A method combining hydrogen passivation and ultrasonication was developed for the first time to disperse multi-walled carbon nanotubes (MWCNTs) in ethanol solution and epoxy resin. Excellent dispersion of MWCNTs was achieved in both media. Three-point bending tests of the MWCNT/epoxy nanocomposites revealed a remarkable increase in elastic modulus with increasing MWCNT content.
"In applications such as lightweight and energy-efficient composites, electronic and optoelectronic devices, energy harvesting, energy conversion, and energy storage systems, carbon nanotubes have demonstrated superior performance," said Li, "but unfortunately dispersing them was always a major barrier in applications. This new technique is low cost, easy to use, and environmentally friendly--it should be quickly adapted in a wide range of areas."
Carbon nanotubes have many desirable properties, ranging from outstanding mechanical strength to unusual electrical behavior. By incorporating them into materials, even in small 'doses,' researchers can dramatically improve a material's utility.
But working with carbon nanotubes, which are strongly hydrophobic, can be difficult. In many solvents and polymers, their insolubility and tendency to clump together is a major obstacle to getting uniform coatings on surfaces or distributions within solids or gels.
Ultrasonication has long been used to try to disperse carbon nanotubes in solvents, but its success is slow, middling, and all too often reversed when the sonication stops.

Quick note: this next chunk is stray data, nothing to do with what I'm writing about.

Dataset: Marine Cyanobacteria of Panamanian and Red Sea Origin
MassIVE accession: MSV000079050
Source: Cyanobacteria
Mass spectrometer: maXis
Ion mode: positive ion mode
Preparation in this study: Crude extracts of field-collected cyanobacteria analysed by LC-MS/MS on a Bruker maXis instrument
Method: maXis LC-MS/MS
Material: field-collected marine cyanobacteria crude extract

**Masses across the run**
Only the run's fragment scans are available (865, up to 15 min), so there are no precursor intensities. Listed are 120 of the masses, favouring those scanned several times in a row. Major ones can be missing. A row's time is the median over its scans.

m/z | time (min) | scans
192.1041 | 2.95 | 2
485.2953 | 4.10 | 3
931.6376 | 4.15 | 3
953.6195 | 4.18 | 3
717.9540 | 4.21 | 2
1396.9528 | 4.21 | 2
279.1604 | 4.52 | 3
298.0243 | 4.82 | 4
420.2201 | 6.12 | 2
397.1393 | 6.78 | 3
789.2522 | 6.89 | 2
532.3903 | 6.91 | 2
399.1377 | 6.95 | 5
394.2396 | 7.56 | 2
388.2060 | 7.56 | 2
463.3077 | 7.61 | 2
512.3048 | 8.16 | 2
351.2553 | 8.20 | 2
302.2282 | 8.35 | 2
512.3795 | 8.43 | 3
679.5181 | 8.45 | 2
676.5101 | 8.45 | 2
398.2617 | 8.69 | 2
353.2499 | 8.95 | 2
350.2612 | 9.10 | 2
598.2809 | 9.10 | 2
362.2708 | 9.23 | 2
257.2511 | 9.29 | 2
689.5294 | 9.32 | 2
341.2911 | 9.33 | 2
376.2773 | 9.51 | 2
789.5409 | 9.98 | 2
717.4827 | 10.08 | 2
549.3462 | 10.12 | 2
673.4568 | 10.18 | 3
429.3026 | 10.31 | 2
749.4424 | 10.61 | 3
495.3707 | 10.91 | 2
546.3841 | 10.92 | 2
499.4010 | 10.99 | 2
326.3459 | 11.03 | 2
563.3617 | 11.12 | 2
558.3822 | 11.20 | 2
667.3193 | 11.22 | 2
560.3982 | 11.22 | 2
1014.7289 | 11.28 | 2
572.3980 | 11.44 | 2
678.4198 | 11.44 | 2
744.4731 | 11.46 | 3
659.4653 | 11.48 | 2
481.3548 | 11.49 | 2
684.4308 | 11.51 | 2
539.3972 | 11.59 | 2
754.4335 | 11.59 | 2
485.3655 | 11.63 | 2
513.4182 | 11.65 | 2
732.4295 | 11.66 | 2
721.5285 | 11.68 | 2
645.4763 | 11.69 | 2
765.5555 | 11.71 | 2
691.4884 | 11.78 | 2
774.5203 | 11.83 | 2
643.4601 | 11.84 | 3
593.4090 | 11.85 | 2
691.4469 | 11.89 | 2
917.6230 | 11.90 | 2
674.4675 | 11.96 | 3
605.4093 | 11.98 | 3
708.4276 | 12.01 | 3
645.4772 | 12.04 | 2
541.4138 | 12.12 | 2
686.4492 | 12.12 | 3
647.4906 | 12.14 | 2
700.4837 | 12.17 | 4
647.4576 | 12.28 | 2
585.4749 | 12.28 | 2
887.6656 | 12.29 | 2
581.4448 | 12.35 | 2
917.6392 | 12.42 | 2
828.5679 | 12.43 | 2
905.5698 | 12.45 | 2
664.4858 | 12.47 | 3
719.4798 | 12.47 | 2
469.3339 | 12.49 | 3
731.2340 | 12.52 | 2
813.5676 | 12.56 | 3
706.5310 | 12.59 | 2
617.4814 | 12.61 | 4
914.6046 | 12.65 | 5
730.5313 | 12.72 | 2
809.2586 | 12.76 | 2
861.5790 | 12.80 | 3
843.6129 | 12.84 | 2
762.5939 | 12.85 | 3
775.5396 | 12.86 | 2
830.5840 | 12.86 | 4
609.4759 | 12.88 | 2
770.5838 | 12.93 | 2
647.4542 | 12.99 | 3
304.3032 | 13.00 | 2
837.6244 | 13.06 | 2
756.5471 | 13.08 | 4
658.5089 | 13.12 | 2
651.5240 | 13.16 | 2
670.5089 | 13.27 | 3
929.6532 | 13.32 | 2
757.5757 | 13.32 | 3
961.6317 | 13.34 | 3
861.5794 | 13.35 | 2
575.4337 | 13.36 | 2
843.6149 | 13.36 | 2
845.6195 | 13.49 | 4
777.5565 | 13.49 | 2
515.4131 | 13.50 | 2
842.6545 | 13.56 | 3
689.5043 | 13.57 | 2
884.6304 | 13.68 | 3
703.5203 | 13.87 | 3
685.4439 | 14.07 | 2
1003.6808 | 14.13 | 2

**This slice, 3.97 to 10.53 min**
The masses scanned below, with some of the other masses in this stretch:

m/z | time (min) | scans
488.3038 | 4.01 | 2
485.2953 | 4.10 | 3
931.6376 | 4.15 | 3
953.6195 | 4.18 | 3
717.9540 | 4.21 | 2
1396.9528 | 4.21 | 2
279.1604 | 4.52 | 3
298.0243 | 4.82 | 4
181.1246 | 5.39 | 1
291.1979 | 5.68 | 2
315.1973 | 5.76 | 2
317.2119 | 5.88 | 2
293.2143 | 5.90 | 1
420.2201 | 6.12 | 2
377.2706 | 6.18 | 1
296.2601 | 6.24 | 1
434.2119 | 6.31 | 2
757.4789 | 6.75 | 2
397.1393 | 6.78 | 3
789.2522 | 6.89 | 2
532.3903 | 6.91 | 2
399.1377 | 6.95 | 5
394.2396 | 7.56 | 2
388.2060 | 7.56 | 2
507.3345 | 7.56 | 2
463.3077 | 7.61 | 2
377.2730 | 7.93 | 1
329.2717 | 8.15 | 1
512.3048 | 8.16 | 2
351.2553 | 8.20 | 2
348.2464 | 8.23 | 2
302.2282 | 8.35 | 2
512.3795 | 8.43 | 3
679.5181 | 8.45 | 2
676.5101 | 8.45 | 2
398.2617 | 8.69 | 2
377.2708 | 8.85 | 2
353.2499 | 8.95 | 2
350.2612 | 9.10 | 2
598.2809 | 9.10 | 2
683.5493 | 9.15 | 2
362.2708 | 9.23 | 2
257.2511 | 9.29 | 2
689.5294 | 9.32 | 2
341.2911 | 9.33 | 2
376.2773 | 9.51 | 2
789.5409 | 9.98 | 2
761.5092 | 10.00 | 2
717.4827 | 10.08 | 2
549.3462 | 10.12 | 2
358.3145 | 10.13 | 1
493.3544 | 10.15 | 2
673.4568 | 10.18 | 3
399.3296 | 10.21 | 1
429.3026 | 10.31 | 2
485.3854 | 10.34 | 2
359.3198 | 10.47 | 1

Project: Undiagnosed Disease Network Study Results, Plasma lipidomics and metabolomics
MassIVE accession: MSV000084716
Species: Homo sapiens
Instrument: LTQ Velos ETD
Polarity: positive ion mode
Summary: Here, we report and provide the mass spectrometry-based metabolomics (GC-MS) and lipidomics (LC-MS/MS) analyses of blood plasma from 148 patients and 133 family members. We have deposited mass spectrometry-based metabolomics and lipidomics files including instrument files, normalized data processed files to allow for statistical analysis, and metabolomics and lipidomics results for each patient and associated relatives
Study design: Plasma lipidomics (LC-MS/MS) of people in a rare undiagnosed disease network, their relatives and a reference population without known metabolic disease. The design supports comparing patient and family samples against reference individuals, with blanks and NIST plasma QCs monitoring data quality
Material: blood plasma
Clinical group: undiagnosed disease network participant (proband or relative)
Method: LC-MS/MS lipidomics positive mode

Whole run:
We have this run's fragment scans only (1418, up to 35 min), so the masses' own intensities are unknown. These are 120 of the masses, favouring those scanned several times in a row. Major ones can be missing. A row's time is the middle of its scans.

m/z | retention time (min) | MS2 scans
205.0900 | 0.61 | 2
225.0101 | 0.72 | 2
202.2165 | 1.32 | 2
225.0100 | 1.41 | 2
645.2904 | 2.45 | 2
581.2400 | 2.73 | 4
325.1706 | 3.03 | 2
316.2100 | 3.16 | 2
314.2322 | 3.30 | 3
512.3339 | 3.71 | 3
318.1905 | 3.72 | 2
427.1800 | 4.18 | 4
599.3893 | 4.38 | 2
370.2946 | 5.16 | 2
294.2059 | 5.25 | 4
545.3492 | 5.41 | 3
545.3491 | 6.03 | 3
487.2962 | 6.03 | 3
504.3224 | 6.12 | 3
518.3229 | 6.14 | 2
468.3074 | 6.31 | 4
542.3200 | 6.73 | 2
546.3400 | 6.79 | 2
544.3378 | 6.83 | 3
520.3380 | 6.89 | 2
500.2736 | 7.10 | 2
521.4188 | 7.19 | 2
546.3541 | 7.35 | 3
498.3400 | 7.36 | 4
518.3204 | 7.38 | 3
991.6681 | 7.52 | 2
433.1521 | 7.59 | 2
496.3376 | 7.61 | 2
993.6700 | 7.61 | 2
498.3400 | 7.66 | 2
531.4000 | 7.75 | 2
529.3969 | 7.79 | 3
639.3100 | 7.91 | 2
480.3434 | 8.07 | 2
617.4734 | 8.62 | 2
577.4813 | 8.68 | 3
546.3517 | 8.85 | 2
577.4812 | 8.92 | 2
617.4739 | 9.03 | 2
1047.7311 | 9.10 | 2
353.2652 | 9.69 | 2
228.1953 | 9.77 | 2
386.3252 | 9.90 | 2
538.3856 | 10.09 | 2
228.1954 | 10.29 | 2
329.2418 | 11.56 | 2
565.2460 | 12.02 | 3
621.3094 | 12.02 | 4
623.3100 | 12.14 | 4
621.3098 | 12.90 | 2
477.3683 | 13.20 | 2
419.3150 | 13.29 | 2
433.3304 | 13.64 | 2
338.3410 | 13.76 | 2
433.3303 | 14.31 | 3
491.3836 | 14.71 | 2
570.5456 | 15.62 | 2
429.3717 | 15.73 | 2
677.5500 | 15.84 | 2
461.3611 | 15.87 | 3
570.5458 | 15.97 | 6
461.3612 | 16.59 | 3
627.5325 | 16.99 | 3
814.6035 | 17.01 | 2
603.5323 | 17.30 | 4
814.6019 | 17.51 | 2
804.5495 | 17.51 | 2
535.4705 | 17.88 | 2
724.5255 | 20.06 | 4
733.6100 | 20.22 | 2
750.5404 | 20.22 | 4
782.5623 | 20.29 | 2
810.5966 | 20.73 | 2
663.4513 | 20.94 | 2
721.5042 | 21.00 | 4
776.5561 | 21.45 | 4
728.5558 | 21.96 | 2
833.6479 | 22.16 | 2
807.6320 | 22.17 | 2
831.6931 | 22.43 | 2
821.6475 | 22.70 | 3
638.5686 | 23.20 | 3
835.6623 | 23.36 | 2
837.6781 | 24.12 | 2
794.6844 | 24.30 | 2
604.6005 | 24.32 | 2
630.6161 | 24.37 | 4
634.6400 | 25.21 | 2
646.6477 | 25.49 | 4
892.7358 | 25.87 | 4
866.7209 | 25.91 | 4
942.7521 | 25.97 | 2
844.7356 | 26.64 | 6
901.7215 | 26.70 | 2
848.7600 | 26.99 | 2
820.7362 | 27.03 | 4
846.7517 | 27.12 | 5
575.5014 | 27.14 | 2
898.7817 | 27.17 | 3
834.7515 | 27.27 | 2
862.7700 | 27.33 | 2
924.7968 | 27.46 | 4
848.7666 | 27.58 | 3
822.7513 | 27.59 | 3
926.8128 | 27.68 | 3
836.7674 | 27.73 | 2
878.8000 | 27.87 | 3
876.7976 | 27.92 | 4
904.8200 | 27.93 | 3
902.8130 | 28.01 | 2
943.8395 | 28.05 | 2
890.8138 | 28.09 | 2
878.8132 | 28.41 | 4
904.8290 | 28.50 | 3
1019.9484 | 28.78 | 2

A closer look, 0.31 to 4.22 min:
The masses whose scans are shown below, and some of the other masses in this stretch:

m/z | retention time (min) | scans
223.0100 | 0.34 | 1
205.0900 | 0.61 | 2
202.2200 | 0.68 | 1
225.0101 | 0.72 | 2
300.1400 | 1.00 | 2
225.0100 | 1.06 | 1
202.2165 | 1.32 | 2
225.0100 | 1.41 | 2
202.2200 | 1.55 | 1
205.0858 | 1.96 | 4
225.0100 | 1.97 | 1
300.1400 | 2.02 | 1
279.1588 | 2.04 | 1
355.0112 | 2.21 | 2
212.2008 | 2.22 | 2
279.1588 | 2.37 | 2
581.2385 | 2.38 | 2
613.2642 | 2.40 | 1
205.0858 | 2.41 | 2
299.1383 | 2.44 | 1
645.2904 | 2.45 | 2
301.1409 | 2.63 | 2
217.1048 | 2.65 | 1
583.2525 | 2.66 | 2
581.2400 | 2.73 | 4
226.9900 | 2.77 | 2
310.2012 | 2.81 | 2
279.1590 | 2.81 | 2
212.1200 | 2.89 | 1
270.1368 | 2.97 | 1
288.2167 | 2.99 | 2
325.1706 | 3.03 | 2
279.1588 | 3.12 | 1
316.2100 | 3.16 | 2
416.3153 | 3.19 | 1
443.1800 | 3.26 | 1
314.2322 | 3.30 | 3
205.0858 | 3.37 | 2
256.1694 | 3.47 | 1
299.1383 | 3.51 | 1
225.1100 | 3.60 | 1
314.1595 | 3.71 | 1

Li's team combined ultrasonication with a simultaneous flow of hydrogen gas, producing fully dispersed multi-walled carbon nanotubes in ethanol in just 2 hours. The uniform dispersion, which is evident even to the naked eye, was characterized by scanning and transmission electron microscopy.
They then fabricated a nanotube-epoxy composite with the method and examined its mechanical properties. The elastic modulus of the nanocomposite (with 1% nanotube by weight) prepared with hydrogen passivation increased nearly 100% compared to that of the pure epoxy, whereas in the absence of hydrogen passivation an increase of less than 40% was earlier reported.
The engineers reason that energy from ultrasonication drives the breaking of C-C bonds in the nanotubes, which then react with the hydrogen to create C-H bonds. X-ray photoelectron spectroscopy confirms the addition of C-H bonds.
This kind of modification is particularly useful, added Li, because the absorbed hydrogen is readily removed from the multi-walled carbon nanotubes by heating. "The conventional techniques--fluorine, alkane, or ionic modification, for example--introduce impurities into matrix materials," he said.